- If two or more identical figures can move to the same cell, then the letter of the figure is accompanied by the following:
- Line (column) of withdrawal, if they differ,
- A row (row) of departure, if the columns are the same, but the rows are different,
- At the same time, a line and a series, if none of the indicators clearly indicates a field.
- For example, both horses in the fields d2 and f2 can get to the cell e4, so the transition is designated as "Kde4" or "Kfd4" depending on the circumstances. Or this option: both horses in the fields d2 and d6 can get to the cell e4, then the move can be written as “K2d4” or “K6d4” if necessary. If the three knights d2, d6, and f2 can reach cell e4 with capture, then the move should be marked as “Kd2xe4”, “K6xe4” or “Kfxe4” according to the circumstances.
- If the pawn moves to the end of the board, the piece into which it turns is recorded after the coordinates of the transformation field. For example, a pawn on the e7 square goes to the e8 square and becomes a knight: such a move will be indicated as “e8K". Sometimes an equal sign (=) is used, as in the example “e8 = K”, or brackets, for example “e8 (N)”, or a dash (/), for example “e8 / К”. Within the framework of the FIDE standard, only the first version of the notation is used. .
- Castling on the kingside is marked with the symbol “OO”, while “OOO” means castling on the queenside.
- A check is indicated as “+” after recording a move, a double check can be marked as “++”.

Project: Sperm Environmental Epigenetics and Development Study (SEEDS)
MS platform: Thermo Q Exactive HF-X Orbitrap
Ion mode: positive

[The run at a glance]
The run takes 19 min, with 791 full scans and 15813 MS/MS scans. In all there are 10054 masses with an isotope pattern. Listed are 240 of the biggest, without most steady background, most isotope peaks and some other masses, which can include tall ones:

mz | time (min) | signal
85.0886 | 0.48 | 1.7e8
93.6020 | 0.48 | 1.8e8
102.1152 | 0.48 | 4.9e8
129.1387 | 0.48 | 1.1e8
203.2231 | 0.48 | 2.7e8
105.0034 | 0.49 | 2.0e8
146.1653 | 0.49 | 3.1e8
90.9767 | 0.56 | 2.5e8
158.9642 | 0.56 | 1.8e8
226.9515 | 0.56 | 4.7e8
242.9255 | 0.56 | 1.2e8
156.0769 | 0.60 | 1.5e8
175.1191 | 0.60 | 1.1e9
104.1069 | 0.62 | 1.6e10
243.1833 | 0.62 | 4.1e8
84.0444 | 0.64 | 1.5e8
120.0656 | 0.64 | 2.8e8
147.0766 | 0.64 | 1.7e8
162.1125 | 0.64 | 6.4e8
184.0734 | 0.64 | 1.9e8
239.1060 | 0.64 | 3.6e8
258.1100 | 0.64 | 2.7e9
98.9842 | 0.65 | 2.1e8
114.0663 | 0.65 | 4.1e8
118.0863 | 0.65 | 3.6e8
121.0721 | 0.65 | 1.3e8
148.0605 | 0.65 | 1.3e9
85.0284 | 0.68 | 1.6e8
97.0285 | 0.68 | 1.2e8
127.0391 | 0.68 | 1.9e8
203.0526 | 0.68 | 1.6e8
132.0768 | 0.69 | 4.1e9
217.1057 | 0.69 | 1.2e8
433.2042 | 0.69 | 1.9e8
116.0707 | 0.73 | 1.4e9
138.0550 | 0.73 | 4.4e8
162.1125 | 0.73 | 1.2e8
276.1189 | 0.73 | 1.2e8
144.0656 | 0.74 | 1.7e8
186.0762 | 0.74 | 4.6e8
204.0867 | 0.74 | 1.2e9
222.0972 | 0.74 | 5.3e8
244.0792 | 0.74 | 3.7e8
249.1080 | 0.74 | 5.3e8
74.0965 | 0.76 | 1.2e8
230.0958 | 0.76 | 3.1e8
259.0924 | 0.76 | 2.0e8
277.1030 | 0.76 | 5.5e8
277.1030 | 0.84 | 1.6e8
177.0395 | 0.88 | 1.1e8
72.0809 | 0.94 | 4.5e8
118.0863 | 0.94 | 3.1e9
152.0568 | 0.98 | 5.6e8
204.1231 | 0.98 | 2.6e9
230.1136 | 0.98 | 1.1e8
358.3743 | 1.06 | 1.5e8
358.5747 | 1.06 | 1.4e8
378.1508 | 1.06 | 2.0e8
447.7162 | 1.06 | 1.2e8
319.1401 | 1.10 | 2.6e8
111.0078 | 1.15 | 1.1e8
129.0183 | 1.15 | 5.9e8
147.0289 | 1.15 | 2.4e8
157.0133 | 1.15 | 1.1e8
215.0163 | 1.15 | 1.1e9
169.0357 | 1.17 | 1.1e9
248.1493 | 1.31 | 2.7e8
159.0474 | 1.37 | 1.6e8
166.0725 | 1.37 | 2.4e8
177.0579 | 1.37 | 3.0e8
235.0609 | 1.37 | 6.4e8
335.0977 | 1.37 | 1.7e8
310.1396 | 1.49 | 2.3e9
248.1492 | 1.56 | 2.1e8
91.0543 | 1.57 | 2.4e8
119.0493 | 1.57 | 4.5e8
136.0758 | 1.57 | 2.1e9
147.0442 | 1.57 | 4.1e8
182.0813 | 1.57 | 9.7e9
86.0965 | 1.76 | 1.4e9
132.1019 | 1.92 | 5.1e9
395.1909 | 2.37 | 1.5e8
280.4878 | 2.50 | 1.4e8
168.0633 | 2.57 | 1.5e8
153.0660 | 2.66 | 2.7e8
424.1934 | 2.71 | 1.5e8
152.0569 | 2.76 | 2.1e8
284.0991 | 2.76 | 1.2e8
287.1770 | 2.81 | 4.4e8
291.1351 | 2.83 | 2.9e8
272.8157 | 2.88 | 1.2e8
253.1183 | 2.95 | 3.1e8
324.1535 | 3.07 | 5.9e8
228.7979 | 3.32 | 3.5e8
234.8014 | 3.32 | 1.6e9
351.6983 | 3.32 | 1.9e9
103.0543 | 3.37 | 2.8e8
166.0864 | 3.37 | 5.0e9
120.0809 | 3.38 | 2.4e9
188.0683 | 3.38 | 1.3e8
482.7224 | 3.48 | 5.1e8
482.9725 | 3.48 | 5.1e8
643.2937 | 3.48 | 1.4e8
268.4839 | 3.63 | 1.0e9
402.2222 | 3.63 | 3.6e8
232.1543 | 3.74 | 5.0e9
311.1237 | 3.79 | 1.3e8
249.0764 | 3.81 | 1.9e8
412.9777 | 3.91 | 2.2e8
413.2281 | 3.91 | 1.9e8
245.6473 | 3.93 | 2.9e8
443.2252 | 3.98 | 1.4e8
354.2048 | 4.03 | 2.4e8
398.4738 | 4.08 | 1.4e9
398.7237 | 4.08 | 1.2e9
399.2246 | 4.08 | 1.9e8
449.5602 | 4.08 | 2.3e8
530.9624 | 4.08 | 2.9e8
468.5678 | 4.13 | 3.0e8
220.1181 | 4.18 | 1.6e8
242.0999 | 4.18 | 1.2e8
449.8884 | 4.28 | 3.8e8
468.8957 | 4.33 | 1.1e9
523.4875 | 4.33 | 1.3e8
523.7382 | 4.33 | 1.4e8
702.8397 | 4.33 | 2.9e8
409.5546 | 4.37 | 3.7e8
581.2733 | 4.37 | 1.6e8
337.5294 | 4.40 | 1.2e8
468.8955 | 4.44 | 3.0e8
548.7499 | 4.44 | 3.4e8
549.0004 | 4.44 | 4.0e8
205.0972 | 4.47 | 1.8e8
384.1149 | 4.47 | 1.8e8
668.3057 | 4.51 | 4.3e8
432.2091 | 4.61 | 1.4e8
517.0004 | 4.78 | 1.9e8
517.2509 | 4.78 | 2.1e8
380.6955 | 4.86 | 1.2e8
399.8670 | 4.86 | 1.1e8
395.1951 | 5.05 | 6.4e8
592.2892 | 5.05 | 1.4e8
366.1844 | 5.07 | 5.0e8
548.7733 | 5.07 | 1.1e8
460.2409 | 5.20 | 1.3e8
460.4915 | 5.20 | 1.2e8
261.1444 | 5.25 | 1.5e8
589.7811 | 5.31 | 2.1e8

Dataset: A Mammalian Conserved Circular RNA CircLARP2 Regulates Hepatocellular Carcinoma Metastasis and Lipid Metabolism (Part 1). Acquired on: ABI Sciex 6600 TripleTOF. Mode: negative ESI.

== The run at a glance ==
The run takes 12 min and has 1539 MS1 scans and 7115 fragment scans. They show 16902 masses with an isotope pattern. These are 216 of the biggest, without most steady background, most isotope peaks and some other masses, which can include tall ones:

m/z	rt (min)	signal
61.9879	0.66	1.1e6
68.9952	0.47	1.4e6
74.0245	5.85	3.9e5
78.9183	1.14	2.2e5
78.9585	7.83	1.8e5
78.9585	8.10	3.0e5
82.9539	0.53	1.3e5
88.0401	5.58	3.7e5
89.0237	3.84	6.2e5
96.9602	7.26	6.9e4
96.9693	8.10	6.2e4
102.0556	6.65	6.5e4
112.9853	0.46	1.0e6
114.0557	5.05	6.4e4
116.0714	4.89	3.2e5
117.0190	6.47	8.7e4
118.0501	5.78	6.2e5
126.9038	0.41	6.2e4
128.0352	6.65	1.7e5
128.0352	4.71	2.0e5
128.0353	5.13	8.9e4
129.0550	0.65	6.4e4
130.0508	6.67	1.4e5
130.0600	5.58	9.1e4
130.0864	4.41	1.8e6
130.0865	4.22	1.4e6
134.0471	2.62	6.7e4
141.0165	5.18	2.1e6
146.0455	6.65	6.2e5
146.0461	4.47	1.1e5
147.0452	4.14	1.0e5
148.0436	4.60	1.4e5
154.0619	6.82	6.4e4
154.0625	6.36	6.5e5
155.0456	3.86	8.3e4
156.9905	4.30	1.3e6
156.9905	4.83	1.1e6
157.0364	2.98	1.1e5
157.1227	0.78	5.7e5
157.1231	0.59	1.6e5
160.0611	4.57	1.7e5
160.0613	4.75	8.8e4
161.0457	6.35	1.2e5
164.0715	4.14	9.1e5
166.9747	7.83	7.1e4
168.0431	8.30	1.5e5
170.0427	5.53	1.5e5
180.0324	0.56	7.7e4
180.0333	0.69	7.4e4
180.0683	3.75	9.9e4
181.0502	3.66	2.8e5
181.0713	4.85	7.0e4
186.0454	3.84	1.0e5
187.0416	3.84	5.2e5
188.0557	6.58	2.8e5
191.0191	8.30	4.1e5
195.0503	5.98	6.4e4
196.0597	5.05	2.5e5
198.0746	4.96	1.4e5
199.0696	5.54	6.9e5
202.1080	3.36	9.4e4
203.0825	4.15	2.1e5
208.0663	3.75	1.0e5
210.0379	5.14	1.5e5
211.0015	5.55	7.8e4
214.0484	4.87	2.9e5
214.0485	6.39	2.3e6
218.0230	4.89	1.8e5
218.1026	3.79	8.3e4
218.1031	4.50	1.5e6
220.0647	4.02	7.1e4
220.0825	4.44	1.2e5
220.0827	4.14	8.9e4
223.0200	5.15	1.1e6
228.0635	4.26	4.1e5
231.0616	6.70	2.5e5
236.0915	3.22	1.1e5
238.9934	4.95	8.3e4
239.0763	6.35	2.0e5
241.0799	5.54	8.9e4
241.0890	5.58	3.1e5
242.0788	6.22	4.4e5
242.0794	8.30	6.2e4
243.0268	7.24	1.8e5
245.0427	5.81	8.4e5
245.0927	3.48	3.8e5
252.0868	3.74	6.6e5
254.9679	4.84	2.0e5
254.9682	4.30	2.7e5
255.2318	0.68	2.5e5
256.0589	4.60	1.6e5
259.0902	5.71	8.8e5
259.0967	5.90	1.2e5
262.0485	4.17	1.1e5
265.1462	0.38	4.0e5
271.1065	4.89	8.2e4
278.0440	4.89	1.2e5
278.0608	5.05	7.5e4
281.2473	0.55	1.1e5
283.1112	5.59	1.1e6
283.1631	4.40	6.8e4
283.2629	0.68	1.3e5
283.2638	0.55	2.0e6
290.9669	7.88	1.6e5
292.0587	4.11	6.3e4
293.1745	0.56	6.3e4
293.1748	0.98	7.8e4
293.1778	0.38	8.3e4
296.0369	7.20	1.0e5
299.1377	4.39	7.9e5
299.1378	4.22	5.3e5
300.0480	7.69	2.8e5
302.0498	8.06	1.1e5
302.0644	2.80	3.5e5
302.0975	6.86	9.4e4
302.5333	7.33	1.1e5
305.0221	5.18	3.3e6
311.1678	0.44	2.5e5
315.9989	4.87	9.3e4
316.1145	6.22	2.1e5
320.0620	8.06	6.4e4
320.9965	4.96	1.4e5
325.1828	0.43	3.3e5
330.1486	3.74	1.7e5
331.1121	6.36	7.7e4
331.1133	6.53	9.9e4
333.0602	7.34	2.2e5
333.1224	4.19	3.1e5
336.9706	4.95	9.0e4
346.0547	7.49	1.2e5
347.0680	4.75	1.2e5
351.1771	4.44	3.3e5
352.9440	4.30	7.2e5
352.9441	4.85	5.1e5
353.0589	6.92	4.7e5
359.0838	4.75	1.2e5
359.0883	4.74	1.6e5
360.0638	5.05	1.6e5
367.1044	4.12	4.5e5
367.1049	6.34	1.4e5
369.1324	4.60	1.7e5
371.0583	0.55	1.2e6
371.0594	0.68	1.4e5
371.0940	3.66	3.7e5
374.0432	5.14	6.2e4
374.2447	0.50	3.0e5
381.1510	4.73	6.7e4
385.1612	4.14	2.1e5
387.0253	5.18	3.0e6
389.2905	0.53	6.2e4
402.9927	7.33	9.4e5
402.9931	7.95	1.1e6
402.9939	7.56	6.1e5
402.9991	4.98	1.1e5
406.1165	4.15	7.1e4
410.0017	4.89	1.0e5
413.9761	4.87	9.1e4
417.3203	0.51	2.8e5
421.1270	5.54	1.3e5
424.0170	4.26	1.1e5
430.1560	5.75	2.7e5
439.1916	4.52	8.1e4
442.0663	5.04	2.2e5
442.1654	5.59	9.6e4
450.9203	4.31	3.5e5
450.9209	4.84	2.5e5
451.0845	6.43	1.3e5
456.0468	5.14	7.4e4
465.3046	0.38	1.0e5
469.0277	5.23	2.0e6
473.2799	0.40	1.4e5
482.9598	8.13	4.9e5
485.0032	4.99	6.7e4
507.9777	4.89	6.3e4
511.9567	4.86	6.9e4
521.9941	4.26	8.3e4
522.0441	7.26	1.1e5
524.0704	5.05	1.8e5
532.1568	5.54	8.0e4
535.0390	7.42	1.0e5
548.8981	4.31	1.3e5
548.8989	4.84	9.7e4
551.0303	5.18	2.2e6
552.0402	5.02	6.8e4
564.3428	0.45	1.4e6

- The mat is indicated by the “#” symbol after recording the move. In some old chess literature you can find the notation “++” in the meaning of mat.
- “1-0” is used at the end of the party notation to indicate a victory for White, 0-1 - a victory for Black, and ½ - ½ (or 0.5–0.5) - a draw. You can use the phrases "White surrendered" or "Black surrendered."
- Punctuation is usually used to comment on the effectiveness of moves, usually related to the skill level of the player. Similar icons are written after recording a move. For example:
- ! good move
- ! great move
- ? wrong move
- ? gross error
- !? interesting move, however, its assessment is unclear
- ?! dubious move but worth considering
- Moves may be interrupted by comments. When recording resumes with Black's move, the ellipsis (.) Takes the place of White's move. For example: “1. e4 e5 2. Nf3 Now Black defends his pawn. 2. Nc6. "
There is also abbreviated chess notationwhen only the destination of the figure is indicated:
1. e4 e5
2. Qh5 Ks6
3. Bc4 Kf6
4. F: f7 #
If several figures can go on one field, then an additional letter or figure of finding the figure is indicated. For example: Кge2, Л2e3.
When taking a pawn, a pawn can specify only verticals, for example: bc, de etc. You can and a little more detail: bxc6, dxe5.
In the event that a draw is proposed by tournament rules, players must mark this on the game entry form with a “=” sign on the appropriate move.
At the end of the batch, the result is put on the blank.
White's victory: 1-0
Black's victory: 0-1
Draw: 1 / 2-1 / 2